Clinical follow-up of 193-nm ArF excimer laser photokeratectomy

Ophthalmology. 1992 May;99(5):805-12. doi: 10.1016/s0161-6420(92)31896-2.


The excimer laser has been undergoing rapid development for clinical use since the early 1980s. The authors report 2-year follow-up results from studies in 31 eyes (15 women and 14 men) to evaluate the excimer laser in performing photokeratectomy. Patients were divided into two groups: 27 eyes (group 1) underwent phototherapeutic keratectomy, and 4 eyes (group 2) underwent photorefractive keratectomy. Visual function improved in 21 of 27 eyes in group 1 and in 2 of 4 eyes in group 2. Complications were minimal and manageable. The authors describe a procedure to minimize induced hyperopia in phototherapeutic keratectomy patients, and, although not statistically significant, less induced hyperopia was noted in these patients. Photokeratectomy may be an alternative to penetrating or lamellar keratoplasty and more invasive refractive procedures, but the long-term effects must be carefully observed.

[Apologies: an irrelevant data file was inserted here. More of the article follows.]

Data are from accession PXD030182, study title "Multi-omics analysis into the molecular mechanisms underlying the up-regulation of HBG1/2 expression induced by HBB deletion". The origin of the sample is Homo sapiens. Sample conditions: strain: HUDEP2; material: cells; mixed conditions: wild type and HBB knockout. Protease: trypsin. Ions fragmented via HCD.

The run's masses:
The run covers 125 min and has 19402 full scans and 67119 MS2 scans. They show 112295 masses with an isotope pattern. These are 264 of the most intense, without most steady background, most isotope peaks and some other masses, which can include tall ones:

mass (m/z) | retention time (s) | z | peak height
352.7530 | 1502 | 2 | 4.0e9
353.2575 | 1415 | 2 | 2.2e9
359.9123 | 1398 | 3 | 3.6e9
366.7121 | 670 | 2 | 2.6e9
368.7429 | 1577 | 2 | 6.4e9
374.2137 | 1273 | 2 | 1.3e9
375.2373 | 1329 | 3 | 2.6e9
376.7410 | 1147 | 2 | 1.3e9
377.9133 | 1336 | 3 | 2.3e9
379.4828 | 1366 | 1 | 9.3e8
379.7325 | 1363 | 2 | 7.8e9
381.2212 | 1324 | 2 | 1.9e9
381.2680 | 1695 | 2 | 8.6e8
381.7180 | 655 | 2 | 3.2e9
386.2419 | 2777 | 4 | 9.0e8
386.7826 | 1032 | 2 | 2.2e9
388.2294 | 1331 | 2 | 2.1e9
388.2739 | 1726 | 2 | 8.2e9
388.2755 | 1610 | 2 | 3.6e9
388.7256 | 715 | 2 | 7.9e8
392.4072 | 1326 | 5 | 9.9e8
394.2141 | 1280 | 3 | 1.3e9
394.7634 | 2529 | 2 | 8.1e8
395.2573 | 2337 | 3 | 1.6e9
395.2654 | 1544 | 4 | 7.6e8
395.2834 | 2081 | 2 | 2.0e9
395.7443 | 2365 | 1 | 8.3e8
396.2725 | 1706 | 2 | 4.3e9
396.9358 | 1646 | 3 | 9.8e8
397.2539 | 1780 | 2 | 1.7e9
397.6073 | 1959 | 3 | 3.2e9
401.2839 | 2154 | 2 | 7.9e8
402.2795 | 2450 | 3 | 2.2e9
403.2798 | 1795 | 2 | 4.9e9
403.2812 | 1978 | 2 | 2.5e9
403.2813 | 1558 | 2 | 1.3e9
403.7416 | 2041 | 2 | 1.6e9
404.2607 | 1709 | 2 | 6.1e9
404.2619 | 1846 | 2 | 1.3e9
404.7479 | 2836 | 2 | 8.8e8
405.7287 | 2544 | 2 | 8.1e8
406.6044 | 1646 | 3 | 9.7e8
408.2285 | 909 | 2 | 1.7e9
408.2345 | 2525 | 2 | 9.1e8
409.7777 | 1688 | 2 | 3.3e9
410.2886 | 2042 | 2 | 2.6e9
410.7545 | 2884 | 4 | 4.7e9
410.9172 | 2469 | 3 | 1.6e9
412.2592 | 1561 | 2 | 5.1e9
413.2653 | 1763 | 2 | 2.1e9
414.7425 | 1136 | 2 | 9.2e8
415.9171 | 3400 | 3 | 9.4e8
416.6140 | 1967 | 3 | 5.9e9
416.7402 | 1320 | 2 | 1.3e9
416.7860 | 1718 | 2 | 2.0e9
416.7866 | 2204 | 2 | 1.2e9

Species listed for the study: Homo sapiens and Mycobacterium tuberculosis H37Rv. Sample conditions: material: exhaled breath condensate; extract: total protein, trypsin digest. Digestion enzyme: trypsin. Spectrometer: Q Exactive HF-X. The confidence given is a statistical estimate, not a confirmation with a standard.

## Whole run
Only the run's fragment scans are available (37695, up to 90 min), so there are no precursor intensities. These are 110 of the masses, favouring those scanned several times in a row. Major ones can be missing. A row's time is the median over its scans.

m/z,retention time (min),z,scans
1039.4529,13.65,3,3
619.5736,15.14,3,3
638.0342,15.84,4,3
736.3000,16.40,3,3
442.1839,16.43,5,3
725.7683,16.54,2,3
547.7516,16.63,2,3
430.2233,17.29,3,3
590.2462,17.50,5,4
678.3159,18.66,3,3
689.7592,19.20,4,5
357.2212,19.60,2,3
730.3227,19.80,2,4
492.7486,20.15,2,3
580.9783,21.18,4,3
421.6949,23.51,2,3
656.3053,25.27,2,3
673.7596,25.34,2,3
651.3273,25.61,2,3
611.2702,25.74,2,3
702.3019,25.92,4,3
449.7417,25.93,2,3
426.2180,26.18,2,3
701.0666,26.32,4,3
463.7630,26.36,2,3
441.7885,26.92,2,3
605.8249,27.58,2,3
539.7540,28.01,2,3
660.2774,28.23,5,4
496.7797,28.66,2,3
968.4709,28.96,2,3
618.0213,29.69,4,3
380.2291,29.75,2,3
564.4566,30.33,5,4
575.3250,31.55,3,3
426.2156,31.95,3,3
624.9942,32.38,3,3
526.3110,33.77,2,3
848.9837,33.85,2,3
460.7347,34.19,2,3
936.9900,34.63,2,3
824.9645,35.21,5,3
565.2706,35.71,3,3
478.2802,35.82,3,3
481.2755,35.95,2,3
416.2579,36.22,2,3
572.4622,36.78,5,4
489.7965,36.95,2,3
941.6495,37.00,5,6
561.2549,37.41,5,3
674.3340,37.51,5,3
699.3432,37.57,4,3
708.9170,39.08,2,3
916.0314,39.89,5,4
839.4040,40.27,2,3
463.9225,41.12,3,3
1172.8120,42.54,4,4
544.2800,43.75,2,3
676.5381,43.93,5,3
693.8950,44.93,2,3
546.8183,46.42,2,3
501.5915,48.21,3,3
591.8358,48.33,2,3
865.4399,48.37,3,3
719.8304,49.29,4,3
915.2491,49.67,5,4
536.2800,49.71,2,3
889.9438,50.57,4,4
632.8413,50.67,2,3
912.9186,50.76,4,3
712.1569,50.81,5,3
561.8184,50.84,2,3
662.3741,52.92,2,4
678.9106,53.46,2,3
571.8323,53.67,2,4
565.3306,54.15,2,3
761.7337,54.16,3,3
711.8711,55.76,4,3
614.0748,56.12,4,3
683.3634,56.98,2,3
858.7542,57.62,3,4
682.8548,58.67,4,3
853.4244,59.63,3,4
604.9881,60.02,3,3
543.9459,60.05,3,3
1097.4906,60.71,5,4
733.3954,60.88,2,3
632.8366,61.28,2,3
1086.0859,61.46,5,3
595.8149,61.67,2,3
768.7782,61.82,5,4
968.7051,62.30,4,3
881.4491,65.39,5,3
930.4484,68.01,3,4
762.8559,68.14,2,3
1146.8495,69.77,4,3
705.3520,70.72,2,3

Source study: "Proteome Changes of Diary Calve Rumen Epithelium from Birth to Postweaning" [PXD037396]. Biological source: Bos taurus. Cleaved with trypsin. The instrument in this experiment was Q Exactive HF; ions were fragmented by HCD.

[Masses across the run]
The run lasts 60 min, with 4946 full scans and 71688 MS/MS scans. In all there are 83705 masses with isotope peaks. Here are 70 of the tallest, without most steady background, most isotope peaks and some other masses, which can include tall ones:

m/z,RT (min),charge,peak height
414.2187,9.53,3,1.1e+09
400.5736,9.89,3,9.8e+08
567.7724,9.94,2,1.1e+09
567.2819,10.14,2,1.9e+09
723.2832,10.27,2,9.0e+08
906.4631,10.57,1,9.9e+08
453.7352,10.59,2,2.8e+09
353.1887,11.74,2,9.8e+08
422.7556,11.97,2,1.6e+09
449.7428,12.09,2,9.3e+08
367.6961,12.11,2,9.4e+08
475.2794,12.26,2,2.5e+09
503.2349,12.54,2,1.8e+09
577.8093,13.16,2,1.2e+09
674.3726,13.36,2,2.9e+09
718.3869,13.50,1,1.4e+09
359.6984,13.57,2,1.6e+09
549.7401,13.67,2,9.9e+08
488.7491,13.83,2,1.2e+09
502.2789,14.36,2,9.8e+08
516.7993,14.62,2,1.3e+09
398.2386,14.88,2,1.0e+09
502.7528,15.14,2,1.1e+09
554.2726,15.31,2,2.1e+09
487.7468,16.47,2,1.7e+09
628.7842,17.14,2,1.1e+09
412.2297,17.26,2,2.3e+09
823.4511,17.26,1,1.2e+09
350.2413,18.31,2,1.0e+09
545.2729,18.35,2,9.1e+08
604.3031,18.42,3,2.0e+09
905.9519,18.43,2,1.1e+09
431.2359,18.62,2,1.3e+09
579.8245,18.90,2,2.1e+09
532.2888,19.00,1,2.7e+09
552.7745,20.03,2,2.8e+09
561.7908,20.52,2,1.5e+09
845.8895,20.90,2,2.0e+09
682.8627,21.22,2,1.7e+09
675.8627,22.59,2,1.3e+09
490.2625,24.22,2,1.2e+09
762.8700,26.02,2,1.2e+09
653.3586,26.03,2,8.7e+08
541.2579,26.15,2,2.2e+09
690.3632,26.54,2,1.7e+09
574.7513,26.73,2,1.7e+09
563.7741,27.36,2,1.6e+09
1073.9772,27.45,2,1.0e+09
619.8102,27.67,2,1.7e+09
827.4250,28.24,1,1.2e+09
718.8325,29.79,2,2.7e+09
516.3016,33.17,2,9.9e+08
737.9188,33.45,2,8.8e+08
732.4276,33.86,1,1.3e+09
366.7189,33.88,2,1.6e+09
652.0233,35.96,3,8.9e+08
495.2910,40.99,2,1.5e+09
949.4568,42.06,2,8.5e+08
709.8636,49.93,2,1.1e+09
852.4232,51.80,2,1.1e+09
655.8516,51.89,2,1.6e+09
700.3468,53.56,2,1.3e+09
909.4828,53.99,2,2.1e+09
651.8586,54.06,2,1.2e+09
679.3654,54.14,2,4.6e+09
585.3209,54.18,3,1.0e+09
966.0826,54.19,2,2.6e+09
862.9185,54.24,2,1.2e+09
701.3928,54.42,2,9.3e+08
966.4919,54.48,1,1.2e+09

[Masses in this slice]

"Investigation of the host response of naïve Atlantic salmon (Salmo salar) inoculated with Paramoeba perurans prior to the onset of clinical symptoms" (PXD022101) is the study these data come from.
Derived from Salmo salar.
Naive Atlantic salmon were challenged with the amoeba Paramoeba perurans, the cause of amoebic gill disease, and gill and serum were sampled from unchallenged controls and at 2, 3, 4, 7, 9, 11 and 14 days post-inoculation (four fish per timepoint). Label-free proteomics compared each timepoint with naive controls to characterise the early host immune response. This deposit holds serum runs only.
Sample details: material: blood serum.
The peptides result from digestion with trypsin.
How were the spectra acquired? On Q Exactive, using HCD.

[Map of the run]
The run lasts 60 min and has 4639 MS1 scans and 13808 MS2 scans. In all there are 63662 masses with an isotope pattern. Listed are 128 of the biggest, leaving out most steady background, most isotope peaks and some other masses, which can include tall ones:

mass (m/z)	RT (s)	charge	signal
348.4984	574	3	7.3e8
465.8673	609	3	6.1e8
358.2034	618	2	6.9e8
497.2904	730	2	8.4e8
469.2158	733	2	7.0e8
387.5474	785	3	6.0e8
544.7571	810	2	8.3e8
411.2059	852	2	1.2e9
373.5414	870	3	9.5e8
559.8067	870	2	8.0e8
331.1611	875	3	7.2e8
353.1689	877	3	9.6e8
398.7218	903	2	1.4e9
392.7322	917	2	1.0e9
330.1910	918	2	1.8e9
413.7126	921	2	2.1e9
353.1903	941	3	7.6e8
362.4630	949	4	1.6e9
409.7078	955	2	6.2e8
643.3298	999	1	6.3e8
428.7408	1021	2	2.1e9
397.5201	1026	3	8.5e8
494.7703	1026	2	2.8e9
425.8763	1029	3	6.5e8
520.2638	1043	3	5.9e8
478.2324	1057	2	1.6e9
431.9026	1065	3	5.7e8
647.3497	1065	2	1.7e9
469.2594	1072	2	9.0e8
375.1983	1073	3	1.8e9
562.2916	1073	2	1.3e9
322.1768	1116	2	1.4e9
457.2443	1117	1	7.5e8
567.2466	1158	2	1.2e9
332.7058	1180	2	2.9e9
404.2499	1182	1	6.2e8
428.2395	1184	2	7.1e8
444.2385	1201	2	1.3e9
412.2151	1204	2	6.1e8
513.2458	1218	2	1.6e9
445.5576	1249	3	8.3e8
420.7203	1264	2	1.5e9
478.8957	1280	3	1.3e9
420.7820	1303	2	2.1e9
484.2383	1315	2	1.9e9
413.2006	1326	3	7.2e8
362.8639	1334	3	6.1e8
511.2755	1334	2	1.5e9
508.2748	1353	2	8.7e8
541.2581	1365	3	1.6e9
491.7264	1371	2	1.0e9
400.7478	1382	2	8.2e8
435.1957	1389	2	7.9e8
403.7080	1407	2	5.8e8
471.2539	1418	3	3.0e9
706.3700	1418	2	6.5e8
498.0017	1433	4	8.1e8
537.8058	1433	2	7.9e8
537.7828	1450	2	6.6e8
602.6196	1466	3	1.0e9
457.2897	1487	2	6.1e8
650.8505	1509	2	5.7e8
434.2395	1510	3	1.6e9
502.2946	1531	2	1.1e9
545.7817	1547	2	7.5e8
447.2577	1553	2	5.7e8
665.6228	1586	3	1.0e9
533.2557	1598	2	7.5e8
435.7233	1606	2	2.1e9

Publication types

  • Clinical Trial
  • Controlled Clinical Trial
  • Research Support, Non-U.S. Gov't

MeSH terms

  • Adult
  • Aged
  • Cornea / physiopathology
  • Cornea / surgery*
  • Corneal Diseases / physiopathology
  • Corneal Diseases / surgery*
  • Female
  • Follow-Up Studies
  • Humans
  • Laser Therapy*
  • Longitudinal Studies
  • Male
  • Middle Aged
  • Postoperative Complications
  • Prognosis
  • Refractive Errors / prevention & control
  • Visual Acuity